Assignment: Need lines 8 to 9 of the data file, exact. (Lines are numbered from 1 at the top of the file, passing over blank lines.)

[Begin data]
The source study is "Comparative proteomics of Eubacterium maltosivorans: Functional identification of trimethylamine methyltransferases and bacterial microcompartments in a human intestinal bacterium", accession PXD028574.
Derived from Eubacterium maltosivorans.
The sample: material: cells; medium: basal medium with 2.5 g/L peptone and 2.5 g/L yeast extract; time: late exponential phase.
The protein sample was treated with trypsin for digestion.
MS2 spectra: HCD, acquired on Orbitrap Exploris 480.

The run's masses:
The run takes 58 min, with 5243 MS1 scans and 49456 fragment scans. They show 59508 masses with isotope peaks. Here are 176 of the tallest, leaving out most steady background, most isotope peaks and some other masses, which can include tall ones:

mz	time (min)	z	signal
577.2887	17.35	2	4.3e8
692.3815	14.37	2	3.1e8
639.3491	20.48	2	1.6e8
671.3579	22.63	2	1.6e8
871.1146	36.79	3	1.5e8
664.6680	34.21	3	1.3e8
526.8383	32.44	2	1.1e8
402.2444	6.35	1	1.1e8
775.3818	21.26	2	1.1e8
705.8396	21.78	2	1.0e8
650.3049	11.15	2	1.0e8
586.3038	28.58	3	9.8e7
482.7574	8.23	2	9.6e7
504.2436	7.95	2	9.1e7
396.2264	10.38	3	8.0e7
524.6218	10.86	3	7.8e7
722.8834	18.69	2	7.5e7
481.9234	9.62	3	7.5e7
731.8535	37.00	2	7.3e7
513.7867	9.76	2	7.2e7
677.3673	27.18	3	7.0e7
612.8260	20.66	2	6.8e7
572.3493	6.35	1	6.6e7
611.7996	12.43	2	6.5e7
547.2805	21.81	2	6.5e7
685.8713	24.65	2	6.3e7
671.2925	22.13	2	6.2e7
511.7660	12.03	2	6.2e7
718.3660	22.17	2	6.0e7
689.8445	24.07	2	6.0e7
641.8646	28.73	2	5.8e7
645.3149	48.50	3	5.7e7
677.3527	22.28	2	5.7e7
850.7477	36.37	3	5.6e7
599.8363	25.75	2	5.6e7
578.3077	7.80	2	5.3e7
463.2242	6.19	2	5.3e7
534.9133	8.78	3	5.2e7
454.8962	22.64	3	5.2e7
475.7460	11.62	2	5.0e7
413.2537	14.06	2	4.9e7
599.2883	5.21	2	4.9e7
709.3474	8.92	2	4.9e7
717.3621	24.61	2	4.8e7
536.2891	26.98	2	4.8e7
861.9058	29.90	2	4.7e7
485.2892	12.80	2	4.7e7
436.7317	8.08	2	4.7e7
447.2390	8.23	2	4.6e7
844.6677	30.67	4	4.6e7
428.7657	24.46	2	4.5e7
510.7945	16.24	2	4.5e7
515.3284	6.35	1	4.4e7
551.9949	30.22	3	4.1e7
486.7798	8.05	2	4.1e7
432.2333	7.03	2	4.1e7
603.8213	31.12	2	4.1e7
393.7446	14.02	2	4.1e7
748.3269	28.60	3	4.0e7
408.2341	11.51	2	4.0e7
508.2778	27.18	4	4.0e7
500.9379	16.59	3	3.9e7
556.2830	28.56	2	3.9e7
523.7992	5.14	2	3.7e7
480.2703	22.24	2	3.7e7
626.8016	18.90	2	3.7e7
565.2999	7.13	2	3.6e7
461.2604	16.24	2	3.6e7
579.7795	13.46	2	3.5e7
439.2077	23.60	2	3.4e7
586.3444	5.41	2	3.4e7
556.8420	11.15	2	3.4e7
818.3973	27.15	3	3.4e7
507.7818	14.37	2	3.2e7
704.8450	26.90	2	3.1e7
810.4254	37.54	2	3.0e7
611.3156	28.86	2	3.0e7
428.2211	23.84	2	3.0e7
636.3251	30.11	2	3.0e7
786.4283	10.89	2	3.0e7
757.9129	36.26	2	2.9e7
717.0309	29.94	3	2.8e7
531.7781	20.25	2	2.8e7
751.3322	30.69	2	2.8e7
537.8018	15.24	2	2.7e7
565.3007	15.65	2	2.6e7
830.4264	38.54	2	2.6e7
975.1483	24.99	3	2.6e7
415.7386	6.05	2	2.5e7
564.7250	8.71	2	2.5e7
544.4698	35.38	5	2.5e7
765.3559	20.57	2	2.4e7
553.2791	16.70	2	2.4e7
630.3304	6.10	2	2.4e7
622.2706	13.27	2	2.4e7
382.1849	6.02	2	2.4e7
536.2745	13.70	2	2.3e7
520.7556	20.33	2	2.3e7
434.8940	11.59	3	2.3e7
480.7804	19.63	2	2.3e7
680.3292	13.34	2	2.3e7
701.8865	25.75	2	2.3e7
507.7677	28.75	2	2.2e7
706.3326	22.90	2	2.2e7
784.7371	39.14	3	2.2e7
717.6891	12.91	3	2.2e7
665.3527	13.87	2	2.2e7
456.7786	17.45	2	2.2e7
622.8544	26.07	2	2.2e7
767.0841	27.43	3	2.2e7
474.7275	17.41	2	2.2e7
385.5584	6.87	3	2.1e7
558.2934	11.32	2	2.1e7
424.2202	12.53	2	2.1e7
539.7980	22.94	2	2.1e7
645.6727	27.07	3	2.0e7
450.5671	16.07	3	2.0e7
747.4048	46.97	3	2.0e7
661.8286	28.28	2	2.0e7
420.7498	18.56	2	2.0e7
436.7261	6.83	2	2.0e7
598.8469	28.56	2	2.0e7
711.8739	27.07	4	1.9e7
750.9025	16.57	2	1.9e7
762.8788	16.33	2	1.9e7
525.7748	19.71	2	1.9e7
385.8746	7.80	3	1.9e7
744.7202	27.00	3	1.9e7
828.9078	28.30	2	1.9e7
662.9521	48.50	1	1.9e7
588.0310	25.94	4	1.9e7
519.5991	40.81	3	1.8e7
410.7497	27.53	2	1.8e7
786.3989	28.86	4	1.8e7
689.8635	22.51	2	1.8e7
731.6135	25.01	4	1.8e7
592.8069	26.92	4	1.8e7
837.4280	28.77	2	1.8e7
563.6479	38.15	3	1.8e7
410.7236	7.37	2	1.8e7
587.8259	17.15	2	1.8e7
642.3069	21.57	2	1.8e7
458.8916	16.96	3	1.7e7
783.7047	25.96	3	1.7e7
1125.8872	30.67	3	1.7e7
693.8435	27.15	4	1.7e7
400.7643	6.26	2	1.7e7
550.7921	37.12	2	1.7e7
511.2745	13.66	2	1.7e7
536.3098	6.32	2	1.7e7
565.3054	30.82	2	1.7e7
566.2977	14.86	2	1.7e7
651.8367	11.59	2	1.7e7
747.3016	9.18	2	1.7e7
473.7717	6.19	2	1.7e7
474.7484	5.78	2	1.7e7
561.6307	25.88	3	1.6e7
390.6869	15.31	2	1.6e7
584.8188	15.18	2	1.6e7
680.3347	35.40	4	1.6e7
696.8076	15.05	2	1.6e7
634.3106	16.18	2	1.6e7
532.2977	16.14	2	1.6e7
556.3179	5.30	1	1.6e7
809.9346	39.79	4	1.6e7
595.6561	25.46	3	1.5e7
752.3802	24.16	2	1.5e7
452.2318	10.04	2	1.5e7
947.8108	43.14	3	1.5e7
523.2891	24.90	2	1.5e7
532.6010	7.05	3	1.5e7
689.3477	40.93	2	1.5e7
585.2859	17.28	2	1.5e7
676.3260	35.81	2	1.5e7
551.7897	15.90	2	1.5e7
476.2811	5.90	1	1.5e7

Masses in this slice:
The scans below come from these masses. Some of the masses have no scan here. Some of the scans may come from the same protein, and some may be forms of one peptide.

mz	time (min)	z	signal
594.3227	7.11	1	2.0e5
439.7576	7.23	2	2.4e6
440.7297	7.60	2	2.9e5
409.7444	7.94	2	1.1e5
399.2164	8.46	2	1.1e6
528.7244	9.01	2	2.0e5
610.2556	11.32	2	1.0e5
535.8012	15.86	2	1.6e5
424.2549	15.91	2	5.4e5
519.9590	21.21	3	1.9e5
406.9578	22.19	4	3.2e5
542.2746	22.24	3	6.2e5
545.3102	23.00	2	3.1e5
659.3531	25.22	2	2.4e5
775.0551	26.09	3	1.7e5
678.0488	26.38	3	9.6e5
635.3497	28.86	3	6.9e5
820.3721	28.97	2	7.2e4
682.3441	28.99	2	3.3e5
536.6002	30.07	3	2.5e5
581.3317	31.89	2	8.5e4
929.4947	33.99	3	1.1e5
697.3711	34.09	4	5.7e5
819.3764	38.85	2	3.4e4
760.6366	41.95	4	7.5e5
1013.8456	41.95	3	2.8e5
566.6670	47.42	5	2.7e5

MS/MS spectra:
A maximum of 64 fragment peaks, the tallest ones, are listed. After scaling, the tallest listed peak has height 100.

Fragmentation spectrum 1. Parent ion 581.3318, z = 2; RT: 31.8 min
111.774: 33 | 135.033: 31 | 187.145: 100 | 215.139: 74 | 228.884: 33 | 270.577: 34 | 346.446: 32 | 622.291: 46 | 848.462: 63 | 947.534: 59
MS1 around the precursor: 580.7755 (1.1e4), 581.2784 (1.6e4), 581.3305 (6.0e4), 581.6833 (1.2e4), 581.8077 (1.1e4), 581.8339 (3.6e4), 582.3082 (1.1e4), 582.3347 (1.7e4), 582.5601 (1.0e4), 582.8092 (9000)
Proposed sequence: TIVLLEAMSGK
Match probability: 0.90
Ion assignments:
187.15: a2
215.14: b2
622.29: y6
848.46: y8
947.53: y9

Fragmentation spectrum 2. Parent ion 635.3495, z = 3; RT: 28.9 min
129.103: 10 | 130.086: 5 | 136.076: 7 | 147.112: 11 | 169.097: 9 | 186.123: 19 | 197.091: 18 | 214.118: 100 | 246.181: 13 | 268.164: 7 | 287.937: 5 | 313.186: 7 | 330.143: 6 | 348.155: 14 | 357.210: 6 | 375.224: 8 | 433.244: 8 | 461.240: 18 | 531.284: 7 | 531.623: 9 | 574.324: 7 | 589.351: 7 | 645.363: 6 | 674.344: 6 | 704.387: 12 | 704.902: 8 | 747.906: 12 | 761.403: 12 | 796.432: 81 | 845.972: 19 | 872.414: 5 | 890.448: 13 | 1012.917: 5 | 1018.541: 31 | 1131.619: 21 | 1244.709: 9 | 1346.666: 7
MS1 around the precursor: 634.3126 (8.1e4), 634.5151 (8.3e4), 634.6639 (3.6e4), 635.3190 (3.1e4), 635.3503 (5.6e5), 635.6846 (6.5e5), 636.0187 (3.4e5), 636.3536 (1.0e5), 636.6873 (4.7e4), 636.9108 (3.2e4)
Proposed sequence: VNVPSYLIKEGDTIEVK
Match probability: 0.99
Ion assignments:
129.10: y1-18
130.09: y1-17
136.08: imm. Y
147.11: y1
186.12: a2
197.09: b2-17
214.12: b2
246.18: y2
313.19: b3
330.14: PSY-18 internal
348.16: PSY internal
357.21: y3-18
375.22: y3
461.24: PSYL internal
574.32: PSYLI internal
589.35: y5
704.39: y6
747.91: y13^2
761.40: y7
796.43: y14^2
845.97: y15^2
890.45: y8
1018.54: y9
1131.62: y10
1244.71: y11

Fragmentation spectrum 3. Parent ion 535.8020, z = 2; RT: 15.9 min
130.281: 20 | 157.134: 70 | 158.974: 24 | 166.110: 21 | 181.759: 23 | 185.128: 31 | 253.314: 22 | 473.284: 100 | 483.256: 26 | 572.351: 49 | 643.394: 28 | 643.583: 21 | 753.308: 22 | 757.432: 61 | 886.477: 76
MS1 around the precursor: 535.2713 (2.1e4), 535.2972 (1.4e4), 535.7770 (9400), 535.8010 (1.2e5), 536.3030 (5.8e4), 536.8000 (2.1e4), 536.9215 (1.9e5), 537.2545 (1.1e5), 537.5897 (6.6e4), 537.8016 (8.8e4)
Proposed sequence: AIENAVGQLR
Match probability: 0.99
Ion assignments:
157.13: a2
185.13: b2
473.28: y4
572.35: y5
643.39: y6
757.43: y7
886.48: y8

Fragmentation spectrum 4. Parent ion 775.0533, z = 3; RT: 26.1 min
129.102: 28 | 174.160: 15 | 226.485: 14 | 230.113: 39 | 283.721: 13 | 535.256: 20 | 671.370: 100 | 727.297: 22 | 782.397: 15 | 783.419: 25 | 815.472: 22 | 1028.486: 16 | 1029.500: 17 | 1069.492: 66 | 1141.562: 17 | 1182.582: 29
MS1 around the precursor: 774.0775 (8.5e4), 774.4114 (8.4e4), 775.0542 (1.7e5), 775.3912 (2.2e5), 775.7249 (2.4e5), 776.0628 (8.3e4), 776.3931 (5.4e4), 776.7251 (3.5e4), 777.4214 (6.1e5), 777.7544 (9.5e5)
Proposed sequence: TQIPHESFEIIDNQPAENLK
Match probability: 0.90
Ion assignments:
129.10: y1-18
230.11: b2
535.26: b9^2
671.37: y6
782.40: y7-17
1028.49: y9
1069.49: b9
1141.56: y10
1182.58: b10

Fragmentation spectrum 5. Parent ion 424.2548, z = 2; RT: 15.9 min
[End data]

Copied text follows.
mz	time (min)	z	signal
577.2887	17.35	2	4.3e8